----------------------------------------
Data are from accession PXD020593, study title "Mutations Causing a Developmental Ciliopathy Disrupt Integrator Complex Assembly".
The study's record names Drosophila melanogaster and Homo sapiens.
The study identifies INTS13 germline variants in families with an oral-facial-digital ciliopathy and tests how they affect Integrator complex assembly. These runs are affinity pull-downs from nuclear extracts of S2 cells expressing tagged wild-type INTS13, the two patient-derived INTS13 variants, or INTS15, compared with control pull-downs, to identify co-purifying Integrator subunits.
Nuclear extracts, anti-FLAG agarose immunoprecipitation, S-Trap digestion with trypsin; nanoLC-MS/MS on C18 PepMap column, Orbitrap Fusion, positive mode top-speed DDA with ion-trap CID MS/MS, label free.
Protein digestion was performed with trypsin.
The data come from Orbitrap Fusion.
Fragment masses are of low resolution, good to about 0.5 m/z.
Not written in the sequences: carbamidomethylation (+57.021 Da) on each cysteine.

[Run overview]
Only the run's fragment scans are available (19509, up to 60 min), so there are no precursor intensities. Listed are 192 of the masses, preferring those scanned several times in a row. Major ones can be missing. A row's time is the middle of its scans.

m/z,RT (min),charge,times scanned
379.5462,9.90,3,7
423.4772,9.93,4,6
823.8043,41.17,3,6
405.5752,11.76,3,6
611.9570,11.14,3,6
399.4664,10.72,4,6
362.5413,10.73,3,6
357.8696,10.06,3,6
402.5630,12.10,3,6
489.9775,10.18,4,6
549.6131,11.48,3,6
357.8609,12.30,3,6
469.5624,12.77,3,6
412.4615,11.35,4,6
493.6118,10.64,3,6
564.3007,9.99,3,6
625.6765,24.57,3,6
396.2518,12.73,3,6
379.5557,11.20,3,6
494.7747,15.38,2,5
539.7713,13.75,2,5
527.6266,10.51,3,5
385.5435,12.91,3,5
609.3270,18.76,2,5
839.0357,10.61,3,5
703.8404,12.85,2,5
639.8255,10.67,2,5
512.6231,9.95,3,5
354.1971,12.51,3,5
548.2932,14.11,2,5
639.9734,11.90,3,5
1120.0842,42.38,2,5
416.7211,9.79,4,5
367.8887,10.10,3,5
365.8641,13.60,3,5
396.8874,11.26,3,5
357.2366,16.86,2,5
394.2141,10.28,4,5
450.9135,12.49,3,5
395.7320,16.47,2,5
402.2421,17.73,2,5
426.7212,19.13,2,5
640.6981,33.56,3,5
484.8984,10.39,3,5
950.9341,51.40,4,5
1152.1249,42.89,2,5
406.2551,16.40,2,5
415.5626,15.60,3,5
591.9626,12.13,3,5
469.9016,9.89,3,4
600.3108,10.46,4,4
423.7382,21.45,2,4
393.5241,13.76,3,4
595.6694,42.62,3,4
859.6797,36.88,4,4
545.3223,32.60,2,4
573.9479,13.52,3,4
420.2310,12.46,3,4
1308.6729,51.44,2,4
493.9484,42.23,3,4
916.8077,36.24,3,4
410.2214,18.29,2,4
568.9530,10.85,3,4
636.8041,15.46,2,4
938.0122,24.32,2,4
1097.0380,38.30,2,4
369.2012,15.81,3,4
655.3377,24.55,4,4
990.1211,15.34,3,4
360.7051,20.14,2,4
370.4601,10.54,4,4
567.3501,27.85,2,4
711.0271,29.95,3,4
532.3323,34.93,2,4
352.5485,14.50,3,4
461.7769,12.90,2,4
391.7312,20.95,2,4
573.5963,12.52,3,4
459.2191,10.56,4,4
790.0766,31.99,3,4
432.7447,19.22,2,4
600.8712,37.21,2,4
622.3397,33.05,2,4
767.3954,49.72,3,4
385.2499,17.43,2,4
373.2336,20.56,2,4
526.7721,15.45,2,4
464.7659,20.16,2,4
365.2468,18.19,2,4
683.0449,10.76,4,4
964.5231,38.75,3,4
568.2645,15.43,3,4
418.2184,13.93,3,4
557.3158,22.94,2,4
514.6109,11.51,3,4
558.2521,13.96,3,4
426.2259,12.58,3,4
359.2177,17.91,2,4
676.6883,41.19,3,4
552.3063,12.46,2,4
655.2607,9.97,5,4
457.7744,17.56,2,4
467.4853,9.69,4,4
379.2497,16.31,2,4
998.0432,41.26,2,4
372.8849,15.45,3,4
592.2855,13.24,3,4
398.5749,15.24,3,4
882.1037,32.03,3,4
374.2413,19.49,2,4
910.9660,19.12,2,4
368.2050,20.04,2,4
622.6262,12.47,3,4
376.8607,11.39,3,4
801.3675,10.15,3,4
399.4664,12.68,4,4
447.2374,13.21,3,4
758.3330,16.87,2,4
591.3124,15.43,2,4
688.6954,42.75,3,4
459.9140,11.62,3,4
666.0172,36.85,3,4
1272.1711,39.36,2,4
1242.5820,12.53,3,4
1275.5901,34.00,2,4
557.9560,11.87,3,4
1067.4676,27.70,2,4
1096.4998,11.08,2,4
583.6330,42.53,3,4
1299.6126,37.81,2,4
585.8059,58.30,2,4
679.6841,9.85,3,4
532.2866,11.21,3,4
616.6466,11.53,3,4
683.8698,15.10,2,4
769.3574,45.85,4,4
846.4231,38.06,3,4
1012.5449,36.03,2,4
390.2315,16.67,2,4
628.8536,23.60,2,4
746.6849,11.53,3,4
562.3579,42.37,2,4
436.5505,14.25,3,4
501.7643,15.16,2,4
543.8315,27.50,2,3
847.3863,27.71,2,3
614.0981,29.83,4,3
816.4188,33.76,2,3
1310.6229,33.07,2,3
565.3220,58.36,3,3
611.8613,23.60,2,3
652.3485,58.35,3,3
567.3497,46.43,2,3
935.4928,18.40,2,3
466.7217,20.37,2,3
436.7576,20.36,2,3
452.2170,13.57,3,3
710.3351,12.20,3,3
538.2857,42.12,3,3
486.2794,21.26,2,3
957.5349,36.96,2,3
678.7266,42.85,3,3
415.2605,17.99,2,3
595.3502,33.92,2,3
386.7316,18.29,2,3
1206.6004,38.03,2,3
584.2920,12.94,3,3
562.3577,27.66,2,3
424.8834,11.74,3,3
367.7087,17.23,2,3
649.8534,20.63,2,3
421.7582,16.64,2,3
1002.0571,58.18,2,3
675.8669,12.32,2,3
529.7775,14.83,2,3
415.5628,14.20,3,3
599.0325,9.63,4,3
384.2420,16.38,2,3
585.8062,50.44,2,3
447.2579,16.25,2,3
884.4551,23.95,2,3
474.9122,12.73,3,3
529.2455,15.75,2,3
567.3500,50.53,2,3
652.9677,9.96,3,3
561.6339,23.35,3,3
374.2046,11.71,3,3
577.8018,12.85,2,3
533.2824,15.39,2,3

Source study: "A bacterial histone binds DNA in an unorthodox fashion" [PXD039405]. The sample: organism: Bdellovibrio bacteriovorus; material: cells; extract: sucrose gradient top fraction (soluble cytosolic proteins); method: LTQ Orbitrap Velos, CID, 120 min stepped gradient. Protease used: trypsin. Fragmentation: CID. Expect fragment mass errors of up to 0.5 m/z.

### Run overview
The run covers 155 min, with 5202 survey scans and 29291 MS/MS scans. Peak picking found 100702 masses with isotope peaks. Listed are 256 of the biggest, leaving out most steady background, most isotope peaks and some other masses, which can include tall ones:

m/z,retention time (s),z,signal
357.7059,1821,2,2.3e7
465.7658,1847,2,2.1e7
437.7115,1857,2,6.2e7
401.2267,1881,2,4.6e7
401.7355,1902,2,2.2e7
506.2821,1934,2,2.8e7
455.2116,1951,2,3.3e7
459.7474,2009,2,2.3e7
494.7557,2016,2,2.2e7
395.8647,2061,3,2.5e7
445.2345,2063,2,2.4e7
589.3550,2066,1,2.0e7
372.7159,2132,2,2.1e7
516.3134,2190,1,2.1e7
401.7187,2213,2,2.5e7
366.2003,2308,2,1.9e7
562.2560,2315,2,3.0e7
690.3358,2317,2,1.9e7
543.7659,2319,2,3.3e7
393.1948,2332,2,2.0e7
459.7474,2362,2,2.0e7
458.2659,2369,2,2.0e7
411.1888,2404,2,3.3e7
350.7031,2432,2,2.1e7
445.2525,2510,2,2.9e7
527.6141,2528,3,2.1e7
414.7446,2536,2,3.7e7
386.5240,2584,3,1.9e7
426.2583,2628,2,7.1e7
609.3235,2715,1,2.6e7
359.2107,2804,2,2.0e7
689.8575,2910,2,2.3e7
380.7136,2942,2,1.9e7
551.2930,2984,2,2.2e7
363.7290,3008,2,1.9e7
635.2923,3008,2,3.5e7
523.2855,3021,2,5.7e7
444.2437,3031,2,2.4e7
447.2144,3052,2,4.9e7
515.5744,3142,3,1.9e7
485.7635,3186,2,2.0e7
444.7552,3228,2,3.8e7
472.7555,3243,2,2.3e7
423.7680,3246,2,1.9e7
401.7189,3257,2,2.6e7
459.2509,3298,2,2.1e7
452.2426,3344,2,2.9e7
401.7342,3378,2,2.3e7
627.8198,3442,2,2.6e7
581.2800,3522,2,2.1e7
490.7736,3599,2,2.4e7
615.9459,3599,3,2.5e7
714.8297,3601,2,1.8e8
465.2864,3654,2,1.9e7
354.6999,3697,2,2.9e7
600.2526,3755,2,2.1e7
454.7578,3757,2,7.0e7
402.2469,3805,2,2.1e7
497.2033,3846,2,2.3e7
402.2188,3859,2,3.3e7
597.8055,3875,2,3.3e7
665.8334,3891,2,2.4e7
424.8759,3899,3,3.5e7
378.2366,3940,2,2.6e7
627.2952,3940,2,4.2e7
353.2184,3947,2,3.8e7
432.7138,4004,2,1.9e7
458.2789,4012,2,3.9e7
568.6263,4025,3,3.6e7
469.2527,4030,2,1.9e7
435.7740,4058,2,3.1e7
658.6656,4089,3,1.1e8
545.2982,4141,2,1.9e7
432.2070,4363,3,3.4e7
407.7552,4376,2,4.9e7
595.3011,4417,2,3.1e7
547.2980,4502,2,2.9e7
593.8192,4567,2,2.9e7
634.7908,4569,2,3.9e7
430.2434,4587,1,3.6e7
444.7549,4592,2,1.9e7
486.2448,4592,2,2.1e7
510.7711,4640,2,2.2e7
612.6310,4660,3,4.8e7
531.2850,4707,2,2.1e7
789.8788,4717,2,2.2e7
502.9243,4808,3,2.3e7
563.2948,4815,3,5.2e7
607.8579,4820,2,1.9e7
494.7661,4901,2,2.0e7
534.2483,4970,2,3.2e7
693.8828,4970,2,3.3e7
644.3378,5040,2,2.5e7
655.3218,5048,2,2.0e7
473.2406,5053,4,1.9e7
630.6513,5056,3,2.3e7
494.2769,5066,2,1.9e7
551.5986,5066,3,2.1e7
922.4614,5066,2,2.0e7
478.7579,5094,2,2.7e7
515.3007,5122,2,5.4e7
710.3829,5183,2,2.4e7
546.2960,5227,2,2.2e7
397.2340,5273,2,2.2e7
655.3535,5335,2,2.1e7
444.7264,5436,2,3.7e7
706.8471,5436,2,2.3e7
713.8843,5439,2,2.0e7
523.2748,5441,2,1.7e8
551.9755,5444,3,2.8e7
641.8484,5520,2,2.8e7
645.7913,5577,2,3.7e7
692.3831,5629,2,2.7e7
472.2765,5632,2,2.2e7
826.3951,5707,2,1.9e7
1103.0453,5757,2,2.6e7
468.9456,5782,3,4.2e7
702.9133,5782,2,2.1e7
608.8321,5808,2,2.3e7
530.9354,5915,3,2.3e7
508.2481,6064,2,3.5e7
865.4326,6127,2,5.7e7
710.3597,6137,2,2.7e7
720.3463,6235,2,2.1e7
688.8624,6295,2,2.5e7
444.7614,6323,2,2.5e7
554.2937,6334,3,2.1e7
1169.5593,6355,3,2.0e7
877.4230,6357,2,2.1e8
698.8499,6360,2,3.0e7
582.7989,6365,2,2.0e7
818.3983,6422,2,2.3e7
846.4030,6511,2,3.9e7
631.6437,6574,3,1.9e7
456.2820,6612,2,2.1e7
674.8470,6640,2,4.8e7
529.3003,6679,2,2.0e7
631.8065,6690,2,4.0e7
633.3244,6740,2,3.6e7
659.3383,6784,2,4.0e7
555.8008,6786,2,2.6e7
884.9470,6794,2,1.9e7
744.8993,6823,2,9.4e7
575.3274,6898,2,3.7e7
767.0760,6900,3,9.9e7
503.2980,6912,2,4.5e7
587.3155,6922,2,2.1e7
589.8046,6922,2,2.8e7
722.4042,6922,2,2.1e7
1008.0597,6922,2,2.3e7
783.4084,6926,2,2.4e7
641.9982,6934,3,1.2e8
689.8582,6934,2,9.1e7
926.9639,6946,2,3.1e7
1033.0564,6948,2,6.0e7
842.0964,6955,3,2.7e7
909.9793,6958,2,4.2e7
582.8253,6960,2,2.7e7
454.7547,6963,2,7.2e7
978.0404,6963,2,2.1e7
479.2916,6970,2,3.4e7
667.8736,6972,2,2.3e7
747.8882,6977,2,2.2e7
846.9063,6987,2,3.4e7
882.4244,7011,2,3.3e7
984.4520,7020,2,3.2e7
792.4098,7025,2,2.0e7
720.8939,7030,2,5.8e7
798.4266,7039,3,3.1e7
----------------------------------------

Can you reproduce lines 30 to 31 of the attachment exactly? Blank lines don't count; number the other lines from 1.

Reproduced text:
379.5557,11.20,3,6
494.7747,15.38,2,5